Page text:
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Your Guide to Handling Common Dental Emergencies Enroute to Our Office

Dental emergencies can arise at any time, and you might need to travel or have a long wait times before you can get in to see a dentist. If you delay response and treatment for dental emergencies, you can risk permanent damage in your teeth and gums.

At Today's Dentistry in San Jose, CA, Peter K. Lee, DDS, and his team are ready to help you handle dental emergencies. In case of a dental emergency, take prompt action to protect your oral and whole-body health by following these tips on what to do while you make your way to your appointment at Today’s Dentistry.

If you have a toothache

Toothaches can pop up unexpectedly. With at-home care, you may be able to resolve your discomfort, before you check in with Dr. Lee about the causes of the problem.

Carefully and thoroughly clean your mouth, rinsing with warm water, and using dental floss to check for any food lodged in between your teeth. If you see swelling, you can use a cold compress applied to the outside of your cheek to reduce it. Don’t put aspirin or other painkillers directly by the gum near your affected tooth, as you may suffer skin burns as a result.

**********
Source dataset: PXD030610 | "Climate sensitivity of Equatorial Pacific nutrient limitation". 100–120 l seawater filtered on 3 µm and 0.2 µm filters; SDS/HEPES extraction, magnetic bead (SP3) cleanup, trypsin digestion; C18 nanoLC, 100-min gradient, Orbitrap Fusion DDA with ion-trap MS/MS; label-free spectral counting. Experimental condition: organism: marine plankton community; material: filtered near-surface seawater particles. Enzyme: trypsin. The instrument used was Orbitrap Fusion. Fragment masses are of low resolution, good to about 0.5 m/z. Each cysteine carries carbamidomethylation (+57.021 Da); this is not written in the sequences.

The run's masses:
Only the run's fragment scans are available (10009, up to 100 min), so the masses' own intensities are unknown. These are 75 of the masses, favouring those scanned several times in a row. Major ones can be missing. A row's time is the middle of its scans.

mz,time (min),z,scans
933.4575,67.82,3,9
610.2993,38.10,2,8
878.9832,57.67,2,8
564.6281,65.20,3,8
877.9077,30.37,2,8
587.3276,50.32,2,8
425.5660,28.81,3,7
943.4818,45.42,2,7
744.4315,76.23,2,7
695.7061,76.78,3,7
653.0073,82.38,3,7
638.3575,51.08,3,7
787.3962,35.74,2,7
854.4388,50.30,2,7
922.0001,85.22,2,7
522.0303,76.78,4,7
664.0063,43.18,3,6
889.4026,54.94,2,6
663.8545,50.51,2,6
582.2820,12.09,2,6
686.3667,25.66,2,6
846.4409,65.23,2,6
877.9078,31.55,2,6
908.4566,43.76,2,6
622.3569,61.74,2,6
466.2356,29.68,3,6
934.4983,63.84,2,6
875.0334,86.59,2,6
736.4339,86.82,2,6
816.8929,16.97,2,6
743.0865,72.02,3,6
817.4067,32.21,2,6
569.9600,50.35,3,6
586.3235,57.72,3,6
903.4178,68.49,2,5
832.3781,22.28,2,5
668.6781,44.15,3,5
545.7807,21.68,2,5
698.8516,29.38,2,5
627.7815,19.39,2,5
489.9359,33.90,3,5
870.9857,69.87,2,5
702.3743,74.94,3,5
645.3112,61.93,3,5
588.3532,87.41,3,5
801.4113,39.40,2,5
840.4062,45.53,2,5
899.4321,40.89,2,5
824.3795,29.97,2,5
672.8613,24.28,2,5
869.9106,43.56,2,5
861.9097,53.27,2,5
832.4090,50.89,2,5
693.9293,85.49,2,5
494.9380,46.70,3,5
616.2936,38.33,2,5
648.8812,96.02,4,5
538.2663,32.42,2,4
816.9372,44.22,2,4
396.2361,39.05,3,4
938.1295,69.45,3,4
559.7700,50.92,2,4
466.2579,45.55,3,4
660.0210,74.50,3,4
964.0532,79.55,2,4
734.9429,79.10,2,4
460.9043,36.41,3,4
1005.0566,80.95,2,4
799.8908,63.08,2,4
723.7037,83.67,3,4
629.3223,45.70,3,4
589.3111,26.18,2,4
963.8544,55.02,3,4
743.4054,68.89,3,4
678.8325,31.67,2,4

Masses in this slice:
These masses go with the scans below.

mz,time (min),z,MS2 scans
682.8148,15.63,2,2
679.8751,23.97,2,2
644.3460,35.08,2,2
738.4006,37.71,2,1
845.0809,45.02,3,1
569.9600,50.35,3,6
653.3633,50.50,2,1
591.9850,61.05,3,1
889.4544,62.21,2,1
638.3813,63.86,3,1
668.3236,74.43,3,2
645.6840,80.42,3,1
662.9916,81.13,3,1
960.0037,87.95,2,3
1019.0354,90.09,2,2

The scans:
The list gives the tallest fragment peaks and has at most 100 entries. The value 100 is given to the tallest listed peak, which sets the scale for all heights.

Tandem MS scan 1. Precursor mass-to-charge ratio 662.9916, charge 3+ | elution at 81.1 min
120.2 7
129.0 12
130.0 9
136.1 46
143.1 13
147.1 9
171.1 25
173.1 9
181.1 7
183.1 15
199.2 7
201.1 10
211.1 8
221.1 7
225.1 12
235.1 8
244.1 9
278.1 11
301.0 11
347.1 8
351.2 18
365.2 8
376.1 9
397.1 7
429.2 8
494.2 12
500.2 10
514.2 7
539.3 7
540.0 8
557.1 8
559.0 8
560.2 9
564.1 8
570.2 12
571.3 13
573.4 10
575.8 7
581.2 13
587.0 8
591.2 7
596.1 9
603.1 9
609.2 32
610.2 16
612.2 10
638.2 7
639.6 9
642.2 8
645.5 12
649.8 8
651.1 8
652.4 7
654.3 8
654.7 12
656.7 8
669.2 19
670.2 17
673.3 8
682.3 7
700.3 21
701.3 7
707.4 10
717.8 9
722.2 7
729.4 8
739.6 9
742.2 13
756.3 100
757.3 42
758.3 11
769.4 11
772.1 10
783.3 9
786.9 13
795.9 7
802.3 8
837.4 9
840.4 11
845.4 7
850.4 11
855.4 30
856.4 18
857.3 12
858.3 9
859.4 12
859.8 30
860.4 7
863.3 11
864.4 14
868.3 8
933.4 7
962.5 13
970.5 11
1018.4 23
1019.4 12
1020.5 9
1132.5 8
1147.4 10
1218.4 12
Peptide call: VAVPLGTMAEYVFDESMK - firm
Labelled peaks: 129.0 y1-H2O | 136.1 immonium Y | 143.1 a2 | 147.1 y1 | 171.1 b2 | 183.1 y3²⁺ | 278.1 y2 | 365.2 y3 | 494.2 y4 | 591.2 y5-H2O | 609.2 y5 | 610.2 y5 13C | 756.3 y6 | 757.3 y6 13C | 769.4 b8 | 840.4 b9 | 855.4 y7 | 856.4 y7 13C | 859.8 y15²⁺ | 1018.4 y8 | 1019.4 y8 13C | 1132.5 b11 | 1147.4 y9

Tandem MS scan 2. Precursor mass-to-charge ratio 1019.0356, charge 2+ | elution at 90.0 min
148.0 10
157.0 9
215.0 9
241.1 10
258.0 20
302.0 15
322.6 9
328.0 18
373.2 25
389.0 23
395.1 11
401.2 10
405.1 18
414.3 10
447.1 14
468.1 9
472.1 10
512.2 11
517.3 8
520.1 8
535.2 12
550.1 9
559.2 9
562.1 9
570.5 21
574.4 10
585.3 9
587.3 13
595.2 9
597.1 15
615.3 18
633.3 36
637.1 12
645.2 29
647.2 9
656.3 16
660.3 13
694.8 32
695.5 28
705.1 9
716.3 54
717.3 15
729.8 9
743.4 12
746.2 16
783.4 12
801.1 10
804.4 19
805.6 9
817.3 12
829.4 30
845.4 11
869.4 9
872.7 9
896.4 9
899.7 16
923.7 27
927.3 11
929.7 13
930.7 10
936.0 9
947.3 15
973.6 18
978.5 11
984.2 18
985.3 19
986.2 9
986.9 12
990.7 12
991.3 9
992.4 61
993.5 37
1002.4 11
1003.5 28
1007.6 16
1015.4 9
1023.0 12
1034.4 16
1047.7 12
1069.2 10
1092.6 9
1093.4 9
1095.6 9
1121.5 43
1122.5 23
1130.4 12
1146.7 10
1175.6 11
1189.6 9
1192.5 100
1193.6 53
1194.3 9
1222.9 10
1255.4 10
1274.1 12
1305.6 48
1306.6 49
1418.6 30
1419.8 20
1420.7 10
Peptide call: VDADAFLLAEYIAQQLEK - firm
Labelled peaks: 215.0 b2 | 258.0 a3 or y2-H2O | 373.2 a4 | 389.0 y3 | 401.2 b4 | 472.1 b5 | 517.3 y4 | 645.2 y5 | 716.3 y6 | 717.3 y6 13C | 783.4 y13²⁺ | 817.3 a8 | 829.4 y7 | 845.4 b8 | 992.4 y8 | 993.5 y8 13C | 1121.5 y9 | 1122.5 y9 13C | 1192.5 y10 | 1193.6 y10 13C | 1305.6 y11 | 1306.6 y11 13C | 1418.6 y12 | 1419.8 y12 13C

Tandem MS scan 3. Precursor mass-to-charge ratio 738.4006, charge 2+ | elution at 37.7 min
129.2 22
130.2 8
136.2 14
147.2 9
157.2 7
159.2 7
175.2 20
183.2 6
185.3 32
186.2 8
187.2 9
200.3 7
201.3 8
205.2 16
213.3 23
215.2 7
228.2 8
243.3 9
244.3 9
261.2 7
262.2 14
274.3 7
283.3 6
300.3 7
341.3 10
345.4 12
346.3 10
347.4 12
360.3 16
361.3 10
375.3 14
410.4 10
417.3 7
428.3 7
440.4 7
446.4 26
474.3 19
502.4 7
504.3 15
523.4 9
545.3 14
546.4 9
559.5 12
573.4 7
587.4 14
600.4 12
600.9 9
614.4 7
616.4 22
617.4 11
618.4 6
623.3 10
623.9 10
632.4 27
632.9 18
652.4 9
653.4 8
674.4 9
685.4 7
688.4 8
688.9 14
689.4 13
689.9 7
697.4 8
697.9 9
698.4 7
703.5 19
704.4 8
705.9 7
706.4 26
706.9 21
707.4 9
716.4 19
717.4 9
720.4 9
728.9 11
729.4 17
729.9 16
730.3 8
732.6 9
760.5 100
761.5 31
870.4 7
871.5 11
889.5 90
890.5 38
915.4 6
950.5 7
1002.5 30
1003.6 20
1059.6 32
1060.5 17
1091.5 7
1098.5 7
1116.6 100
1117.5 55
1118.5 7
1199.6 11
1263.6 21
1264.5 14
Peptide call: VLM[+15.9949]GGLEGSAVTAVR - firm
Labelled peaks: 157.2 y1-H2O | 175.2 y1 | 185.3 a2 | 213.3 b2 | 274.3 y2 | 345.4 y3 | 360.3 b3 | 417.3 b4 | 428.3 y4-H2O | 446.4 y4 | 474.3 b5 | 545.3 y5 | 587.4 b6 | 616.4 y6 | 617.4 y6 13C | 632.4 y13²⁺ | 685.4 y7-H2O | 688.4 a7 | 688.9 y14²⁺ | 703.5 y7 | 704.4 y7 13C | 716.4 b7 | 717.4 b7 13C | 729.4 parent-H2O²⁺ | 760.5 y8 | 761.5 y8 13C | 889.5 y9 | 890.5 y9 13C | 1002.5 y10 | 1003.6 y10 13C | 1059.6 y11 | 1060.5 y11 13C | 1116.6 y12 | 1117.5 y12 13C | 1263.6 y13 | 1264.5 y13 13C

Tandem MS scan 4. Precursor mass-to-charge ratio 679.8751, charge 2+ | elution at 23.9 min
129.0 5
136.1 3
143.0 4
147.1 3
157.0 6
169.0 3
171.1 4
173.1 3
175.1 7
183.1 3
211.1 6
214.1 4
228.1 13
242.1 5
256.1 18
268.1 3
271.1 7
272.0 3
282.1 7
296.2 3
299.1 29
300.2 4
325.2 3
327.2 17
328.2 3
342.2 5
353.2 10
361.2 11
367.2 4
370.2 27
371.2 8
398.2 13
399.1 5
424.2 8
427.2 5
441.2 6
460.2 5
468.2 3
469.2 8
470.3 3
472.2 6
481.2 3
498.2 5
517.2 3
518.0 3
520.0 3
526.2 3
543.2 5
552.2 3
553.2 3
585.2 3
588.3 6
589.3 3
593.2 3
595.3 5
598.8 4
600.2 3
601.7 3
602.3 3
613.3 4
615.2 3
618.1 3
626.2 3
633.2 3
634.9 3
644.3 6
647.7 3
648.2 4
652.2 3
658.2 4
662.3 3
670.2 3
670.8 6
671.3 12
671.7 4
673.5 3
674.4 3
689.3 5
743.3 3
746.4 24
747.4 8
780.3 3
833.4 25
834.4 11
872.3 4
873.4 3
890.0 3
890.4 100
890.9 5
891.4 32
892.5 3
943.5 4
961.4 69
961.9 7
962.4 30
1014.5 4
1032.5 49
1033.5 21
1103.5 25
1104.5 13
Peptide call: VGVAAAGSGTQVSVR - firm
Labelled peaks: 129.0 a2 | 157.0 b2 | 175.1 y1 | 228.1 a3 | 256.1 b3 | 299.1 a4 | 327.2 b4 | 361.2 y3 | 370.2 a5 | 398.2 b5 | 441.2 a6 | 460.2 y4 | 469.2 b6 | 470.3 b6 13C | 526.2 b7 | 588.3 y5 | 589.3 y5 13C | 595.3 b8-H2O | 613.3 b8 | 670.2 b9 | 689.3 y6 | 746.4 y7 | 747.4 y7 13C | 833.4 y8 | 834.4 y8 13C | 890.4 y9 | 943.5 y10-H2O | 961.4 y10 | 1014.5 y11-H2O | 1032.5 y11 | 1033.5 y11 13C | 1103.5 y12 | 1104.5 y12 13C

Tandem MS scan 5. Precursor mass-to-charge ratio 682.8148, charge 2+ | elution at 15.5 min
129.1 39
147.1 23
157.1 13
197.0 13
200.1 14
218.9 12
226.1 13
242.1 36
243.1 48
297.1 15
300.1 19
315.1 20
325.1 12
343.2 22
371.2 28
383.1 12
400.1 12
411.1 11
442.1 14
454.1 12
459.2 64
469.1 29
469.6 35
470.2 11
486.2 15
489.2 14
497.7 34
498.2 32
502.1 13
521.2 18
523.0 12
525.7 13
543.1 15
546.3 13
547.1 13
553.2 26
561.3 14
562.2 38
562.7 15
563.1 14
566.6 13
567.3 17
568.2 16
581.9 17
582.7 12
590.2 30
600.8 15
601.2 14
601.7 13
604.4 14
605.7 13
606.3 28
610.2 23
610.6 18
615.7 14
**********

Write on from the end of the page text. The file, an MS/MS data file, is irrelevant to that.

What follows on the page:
If you’ve lost a filling or crown

Fillings and crowns from previous dental work are meant to be permanent, but they can slip out of place or become dislodged or damaged. If you lose a filling or crown, you can use a piece of sugarless gum as a temporary filler, or use dental cement to fill in the empty space. Clove oil, applied with a cotton swab, can help with pain from a lost or damaged crown. If you can, save your lost crown and bring it with you to the dentist.

If you have a chipped or broken tooth

Your teeth can become chipped or broken in accidents or other mishaps. When this happens, rinse your mouth and any broken pieces off with warm water. Apply gauze to stop any bleeding, and save any pieces of your broken tooth or teeth you can find to bring with you to the dentist. If you have swelling around the injured area, use a cold compress on the outside of your cheek, mouth, or lip to reduce it and relieve any pain.

If a tooth is knocked out or extruding

If you have a tooth that’s been knocked all the way out or is extruding at an unnatural angle from your gums, take these steps for the best outcome. Hold the lost tooth by the crown, rinsing if necessary, and attempt to replace the lost tooth in the socket, but don’t force it in. If you can’t get the lost tooth back in your mouth, you can place it in a glass of milk, or water mixed with a pinch of salt. Use cold compresses and over-the-counter pain relievers (Tylenol® or Advil®) to relieve pain.

For any dental emergency, contact Today’s Dentistry to schedule immediate treatment.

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